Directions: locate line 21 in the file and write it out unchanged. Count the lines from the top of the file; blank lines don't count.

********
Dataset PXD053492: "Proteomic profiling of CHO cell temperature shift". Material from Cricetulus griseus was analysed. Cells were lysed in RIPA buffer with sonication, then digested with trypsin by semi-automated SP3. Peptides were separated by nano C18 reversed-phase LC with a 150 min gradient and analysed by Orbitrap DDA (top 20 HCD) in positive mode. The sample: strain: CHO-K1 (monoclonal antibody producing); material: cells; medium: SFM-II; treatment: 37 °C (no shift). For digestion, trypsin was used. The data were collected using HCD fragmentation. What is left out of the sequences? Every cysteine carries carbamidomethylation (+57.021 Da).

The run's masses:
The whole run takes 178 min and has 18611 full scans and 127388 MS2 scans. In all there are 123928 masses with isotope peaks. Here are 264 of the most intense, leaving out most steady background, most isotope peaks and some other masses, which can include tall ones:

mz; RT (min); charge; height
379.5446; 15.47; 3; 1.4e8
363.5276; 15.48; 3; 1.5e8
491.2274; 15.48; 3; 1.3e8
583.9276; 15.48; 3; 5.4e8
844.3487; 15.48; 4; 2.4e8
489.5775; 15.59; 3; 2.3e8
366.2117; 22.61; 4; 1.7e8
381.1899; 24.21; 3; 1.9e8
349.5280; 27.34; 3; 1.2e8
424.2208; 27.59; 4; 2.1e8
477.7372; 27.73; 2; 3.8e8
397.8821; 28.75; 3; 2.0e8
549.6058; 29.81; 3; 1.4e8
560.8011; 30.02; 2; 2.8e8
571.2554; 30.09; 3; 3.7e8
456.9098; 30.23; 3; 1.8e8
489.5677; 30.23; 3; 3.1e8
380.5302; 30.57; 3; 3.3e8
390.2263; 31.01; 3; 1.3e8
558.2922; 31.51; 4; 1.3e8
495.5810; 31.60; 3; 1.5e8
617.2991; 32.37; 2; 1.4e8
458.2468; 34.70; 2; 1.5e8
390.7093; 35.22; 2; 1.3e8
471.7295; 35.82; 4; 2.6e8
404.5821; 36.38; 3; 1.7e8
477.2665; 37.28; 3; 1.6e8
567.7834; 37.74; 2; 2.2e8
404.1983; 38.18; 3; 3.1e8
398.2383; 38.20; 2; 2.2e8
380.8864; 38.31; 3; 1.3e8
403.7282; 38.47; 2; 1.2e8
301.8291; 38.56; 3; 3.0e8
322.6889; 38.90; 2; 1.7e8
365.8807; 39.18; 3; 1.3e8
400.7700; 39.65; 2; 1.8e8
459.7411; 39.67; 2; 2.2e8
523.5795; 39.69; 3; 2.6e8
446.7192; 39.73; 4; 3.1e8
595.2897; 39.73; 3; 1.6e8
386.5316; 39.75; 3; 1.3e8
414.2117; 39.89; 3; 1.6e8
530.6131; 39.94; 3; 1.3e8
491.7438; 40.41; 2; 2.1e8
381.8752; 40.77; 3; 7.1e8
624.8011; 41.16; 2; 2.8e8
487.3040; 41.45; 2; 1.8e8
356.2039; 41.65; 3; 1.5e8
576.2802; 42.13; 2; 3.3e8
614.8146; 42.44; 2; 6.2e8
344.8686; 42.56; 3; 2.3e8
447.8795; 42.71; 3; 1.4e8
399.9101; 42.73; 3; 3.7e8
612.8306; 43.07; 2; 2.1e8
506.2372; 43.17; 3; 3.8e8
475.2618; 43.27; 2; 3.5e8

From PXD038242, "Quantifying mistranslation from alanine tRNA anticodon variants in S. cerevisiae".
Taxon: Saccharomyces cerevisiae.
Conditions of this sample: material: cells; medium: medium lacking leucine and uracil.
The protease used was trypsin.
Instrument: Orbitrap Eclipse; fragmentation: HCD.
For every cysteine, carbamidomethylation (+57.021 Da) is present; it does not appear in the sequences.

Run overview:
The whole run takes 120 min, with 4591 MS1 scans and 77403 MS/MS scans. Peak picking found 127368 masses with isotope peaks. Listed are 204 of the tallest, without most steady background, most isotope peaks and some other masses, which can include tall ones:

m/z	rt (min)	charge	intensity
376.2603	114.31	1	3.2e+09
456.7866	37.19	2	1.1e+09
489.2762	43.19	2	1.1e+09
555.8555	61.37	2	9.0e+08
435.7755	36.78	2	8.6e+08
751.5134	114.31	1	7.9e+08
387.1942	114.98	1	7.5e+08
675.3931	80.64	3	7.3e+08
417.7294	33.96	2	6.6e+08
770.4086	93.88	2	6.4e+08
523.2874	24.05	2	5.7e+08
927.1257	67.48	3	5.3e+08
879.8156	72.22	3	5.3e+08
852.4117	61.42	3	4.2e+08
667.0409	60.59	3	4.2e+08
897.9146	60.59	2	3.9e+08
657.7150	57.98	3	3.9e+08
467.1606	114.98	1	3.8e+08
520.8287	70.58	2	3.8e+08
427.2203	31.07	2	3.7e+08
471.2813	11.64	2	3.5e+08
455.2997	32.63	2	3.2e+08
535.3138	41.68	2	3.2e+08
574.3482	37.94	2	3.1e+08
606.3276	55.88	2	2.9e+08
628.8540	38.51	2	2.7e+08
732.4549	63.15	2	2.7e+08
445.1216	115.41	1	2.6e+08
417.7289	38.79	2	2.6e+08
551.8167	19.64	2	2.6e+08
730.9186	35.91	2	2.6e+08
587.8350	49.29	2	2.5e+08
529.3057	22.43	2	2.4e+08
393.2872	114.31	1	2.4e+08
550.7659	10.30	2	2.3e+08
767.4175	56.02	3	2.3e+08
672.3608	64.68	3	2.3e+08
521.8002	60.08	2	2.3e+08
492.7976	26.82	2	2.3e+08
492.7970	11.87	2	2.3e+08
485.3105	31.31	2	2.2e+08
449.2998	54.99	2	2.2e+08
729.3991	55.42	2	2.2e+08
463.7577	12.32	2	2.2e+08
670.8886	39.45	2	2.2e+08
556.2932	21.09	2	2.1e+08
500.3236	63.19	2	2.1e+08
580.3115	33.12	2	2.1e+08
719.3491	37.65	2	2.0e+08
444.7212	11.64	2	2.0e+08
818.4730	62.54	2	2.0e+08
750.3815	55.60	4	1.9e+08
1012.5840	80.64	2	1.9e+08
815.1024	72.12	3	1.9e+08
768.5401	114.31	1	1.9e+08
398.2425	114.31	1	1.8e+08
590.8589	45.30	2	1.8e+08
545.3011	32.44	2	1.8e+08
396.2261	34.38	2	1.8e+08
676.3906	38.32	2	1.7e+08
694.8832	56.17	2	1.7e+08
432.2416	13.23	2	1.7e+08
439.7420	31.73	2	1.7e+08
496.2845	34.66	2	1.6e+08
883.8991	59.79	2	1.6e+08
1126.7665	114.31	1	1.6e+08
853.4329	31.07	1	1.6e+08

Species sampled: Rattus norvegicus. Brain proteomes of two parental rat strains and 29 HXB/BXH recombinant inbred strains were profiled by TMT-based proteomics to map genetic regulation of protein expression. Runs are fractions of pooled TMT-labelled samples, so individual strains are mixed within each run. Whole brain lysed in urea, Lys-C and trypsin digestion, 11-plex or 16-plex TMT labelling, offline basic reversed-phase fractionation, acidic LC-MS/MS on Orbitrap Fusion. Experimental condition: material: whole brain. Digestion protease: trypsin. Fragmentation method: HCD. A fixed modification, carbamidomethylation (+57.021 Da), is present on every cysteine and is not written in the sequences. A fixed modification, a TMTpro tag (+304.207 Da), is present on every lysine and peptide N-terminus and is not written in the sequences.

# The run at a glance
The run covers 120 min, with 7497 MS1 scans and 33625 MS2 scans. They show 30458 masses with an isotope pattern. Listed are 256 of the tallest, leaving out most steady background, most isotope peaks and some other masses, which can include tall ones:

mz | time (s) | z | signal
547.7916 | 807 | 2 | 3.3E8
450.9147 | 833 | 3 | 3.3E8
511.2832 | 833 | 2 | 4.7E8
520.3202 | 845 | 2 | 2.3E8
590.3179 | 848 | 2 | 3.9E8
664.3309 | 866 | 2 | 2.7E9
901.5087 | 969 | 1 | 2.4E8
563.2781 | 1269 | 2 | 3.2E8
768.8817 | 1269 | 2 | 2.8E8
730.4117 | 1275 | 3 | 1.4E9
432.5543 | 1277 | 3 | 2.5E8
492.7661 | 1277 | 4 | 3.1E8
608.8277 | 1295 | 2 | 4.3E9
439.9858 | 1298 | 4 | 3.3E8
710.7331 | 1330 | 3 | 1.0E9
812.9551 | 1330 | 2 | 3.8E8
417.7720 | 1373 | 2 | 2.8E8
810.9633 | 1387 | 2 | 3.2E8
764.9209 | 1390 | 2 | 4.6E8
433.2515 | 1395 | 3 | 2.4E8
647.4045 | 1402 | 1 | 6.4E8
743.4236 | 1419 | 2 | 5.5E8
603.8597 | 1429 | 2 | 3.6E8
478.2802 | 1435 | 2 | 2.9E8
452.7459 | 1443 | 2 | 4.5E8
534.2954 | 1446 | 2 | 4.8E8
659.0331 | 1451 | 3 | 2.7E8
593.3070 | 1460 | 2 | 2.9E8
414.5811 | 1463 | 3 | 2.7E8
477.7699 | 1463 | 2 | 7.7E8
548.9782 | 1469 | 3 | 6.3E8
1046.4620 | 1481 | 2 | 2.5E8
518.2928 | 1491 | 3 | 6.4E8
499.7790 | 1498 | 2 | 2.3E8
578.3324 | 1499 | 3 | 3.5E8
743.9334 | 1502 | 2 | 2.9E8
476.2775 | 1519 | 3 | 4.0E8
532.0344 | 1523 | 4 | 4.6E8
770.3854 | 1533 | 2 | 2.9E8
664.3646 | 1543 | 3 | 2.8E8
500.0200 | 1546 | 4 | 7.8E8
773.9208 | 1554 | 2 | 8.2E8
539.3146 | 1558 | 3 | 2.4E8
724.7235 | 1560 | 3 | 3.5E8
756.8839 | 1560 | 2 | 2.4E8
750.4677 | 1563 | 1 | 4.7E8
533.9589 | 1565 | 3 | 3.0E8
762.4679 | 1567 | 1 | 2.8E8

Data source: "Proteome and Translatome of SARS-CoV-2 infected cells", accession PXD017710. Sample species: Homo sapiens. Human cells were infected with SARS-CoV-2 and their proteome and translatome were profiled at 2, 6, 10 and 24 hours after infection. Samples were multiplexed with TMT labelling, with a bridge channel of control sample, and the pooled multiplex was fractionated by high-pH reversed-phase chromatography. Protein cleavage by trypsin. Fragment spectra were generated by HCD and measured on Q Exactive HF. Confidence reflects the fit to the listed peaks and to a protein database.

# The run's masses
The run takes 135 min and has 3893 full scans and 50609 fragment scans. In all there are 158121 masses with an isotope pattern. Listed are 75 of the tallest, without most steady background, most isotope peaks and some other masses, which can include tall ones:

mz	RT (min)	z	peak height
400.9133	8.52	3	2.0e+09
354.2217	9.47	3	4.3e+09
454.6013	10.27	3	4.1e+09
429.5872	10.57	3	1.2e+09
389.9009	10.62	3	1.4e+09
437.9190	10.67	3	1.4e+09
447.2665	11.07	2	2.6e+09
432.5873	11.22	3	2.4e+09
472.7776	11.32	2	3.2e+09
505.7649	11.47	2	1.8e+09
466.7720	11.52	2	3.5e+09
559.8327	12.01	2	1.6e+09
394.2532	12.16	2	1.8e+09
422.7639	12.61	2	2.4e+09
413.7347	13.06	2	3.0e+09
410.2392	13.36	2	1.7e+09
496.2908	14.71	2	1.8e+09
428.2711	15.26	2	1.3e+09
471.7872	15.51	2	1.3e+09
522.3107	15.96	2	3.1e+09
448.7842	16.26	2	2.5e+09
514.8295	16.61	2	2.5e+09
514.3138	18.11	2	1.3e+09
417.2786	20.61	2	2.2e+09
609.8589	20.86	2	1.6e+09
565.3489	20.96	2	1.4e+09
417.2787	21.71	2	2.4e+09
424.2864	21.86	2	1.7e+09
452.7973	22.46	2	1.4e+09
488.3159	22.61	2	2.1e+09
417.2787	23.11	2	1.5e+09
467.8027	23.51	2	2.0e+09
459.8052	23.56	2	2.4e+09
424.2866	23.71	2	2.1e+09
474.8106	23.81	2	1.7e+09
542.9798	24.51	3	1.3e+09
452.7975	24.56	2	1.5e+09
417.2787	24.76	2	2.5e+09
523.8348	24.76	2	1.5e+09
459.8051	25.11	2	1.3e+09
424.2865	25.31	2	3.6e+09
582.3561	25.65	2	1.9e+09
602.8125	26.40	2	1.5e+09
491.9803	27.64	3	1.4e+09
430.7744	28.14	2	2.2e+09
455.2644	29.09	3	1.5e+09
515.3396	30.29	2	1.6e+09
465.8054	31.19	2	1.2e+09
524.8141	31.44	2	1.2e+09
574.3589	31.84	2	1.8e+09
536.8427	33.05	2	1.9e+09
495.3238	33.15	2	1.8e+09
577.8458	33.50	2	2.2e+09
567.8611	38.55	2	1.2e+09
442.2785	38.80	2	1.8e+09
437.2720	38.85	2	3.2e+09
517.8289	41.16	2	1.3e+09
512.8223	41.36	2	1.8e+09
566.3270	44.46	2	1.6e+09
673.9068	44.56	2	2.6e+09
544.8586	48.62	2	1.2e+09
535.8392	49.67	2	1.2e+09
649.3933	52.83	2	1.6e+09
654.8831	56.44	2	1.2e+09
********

489.5677; 30.23; 3; 3.1e8